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The energy-water nexus

Jon Haubert //July 28, 2015//

The energy-water nexus

Jon Haubert //July 28, 2015//

Colorado’s natural environment has always been central to our state’s character, economy and worldwide appeal.  Our state regulators have repeatedly enforced tough regulations designed to ensure that our environment remains protected alongside energy development.

For decades, elected officials have worked across party lines to bring together communities, scientists, health experts, energy companies and environmentalists to identify commonsense rules.  As a result, Colorado has become a national leader in responsible energy development and often hailed as a national model.

Unfortunately, this information doesn’t always get out, but educational efforts focused on boosting transparency and publishing energy-related information are finally catching up.

The Colorado Oil and Gas Conservation Commission – the state agency tasked with monitoring oil and gas development – now posts all regulations directly on its website, making it one of the most transparent regulators in the country. In May, the COGCC modernized its website, making it even easier for Coloradans to get the facts on development in or near their community., the public website that hosts fracking fluid ingredients, recently expanded its public disclosure registry to include downloadable datasets for ease of analyzing patterns and trends. In the past, data about fracking ingredients was available on a well-by-well basis and difficult to sort through or export. With nearly 100,000 wells registered, this made collecting and analyzing chemical disclosures a chore for researchers and the public alike.

The ongoing emphasis to educate Coloradans about scientific, economic and environmental benefits of responsible energy development appears to be building momentum. As efforts focused on transparency continue, new and innovative ideas are starting to flow beyond that of just oil and gas.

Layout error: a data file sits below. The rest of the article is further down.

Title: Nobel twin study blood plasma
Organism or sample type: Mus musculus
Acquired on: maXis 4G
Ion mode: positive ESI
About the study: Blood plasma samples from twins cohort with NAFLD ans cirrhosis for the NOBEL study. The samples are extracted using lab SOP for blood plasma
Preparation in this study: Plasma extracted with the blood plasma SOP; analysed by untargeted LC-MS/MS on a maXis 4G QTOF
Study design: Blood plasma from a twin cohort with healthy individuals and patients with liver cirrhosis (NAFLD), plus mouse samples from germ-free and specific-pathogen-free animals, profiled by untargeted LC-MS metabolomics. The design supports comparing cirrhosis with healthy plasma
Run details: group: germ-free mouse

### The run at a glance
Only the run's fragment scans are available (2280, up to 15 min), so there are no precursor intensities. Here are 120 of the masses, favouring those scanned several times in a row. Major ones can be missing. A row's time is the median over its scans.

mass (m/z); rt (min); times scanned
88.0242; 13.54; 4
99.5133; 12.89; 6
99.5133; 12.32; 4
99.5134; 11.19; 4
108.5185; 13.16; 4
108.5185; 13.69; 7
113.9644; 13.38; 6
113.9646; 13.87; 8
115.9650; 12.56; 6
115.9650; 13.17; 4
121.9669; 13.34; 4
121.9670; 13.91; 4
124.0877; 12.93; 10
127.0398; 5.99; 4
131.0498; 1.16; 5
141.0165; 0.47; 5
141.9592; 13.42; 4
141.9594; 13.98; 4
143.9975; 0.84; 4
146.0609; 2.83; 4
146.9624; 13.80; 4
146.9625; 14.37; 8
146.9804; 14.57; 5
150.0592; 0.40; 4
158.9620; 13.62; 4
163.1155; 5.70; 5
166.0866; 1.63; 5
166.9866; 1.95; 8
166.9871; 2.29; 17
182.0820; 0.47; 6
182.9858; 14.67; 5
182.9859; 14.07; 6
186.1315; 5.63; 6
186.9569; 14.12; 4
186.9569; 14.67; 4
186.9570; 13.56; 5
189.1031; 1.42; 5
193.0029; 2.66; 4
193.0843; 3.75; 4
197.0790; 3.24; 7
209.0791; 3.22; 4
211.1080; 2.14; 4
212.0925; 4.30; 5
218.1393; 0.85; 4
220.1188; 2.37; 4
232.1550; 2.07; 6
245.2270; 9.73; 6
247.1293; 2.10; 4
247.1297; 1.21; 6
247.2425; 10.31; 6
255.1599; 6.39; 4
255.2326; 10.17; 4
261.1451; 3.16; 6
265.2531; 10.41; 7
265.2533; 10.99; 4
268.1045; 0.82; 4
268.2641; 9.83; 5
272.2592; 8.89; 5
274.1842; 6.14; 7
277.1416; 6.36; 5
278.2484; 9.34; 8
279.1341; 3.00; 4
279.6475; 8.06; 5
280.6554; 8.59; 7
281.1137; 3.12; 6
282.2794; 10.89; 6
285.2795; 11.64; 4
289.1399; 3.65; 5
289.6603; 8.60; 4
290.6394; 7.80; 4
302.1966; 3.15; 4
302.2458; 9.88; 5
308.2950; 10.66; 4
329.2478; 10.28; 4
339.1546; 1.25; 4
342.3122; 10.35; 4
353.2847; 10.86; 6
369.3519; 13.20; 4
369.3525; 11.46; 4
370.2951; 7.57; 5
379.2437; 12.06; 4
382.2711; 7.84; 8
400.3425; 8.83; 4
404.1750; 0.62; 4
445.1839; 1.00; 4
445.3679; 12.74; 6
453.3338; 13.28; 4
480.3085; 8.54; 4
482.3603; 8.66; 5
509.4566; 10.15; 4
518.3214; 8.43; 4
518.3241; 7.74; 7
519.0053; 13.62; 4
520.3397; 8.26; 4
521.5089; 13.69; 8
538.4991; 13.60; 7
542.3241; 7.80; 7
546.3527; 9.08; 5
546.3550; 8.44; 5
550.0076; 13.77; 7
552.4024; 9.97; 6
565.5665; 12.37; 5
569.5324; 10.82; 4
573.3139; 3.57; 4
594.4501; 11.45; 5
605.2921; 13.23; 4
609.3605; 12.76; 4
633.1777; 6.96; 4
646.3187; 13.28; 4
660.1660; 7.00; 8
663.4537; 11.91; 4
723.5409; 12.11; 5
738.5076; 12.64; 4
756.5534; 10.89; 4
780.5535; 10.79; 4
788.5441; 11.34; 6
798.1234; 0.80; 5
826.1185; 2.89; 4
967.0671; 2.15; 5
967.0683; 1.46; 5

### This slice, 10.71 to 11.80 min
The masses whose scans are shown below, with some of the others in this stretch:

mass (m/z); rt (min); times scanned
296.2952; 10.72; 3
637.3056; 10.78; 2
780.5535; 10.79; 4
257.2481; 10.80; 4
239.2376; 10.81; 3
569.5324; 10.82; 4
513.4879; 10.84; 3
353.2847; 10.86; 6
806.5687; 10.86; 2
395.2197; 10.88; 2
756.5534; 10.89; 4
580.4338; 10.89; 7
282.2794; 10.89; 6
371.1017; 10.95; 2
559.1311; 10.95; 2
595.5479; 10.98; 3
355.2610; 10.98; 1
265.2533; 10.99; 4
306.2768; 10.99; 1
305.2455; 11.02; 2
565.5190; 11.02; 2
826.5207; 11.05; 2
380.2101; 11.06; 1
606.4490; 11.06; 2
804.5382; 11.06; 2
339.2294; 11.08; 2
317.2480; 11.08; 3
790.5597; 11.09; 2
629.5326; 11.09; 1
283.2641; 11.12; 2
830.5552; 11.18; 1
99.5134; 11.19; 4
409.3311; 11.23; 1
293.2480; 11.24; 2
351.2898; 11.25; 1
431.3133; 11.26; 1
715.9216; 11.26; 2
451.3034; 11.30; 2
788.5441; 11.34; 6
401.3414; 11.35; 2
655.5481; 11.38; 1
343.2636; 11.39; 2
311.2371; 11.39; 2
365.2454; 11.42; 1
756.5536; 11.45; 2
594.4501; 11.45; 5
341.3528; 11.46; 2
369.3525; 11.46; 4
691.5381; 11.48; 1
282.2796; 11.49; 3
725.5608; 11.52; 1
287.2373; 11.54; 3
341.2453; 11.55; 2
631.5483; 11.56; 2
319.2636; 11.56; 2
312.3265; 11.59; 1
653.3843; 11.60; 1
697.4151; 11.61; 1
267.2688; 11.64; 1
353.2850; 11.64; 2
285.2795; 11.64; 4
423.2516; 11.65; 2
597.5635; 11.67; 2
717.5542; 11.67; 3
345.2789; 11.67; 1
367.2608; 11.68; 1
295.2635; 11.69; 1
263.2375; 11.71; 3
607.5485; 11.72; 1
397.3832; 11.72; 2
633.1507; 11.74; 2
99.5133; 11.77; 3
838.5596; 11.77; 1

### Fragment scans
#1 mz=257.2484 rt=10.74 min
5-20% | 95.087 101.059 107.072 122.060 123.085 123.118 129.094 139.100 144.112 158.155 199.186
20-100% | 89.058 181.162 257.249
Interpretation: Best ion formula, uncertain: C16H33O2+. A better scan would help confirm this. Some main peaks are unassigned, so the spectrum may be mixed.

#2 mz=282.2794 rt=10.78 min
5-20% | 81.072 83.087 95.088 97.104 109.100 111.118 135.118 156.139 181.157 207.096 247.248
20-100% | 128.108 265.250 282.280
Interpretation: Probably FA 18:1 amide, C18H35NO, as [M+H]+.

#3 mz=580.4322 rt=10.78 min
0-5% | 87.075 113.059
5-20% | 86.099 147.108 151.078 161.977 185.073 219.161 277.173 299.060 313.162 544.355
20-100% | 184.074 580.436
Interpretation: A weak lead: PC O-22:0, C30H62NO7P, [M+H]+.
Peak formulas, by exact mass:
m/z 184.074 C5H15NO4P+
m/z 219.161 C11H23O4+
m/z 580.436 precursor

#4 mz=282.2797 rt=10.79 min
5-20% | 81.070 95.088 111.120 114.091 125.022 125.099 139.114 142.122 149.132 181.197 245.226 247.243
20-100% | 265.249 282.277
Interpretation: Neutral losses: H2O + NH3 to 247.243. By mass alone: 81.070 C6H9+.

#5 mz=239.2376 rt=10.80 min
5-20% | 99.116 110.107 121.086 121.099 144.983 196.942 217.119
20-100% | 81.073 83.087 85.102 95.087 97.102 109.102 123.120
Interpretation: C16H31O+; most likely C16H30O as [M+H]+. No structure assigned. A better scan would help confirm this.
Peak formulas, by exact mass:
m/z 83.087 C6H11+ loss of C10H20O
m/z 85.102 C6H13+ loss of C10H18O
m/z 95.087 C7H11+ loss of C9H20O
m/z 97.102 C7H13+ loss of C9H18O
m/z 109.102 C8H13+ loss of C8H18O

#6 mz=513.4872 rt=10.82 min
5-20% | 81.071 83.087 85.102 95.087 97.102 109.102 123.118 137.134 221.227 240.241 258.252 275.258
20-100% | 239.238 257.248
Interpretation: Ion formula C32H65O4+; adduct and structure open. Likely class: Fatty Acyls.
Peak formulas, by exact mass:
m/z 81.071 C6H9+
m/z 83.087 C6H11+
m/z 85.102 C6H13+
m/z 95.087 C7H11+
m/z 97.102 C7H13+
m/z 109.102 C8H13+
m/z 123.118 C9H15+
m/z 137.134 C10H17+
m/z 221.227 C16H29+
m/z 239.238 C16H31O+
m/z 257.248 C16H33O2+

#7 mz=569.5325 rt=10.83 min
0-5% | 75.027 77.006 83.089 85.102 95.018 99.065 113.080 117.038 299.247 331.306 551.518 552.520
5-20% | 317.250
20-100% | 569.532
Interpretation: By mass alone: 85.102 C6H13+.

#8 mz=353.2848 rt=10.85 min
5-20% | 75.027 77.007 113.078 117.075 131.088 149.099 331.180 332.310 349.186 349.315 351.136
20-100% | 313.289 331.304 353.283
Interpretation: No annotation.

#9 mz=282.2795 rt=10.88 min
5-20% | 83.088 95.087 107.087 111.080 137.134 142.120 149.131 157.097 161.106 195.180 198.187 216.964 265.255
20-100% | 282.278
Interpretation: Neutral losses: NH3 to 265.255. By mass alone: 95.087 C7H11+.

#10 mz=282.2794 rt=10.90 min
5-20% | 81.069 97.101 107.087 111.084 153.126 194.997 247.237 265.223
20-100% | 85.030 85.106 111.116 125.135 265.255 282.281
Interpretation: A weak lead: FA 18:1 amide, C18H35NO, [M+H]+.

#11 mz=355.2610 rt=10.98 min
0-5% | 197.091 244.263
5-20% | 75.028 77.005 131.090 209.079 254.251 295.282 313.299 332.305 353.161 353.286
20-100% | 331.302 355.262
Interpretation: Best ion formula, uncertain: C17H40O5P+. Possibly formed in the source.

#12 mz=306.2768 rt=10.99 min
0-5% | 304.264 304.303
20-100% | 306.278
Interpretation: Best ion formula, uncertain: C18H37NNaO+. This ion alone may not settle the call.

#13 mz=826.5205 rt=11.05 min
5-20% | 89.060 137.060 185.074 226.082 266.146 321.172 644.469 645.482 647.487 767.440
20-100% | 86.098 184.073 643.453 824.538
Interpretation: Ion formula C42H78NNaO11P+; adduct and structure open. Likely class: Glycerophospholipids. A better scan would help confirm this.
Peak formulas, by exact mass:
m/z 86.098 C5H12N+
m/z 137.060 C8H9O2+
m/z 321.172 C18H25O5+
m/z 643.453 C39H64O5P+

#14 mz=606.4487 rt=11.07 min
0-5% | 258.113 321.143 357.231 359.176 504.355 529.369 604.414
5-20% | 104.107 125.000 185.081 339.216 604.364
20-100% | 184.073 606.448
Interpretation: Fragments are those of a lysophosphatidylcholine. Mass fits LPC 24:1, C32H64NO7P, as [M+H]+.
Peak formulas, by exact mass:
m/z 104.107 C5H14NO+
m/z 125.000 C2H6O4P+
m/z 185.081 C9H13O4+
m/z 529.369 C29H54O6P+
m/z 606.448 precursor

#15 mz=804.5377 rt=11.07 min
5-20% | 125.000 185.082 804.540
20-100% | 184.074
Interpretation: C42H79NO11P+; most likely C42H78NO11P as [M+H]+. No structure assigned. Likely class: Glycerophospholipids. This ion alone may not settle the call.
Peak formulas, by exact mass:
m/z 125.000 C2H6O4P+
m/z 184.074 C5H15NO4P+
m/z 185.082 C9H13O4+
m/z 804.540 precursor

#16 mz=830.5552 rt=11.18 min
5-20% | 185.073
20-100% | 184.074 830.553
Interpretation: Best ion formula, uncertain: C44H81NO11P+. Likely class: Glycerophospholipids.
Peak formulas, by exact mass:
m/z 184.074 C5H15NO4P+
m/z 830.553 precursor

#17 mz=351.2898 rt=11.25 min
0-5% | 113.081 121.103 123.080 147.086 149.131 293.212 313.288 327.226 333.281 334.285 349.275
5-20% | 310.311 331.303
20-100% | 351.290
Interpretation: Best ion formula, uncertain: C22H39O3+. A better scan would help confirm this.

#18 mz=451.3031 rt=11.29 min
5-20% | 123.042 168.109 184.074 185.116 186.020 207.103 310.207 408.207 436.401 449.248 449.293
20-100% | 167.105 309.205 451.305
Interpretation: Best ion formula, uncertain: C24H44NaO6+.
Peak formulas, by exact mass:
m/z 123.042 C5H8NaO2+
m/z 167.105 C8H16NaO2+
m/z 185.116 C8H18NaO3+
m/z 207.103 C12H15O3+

Locating and understanding water rights has long been a tedious and time consuming process. In the past, water rights research for real estate and water transactions required several different government websites to find land ownership, water rights data, and collection could require in-person visits to courts and agencies.

Water Sage is a new interactive, Web-based information and research portal for water rights, water wells, and land information. Developers built a system that condenses hours of research in conventional systems, into a matter of minutes, and doesn’t require advanced technical knowledge or GIS to operate. Subscribers can search and filter statewide datasets and Water Sage’s databases link owners of record to physical well locations, land parcels and land ownership, along with key attributes of water wells and rights, including permitted use. Water Sage mitigates the risks of under-informed use of freshwater sources. Data in the system is updated regularly, ensuring high quality, reliable records in an efficient, easy to use platform.

The ability to visualize water rights, water wells, and land information in concert makes for a powerful tool with many applications. It’s changing the way just about everyone looks at water in the West. Currently, Water Sage is available in Colorado, Montana, Texas and Wyoming with plans to add several more states this year.

As transparency about energy and environmental information increase, citizens and companies are benefiting from data sharing breakthroughs like these.  More questions are being answered up front and conflicts resolved before issues arise – and that’s good news for individuals and industries everywhere.

(Editor’s note: This paid content was sponsored by the Western Energy Alliance.)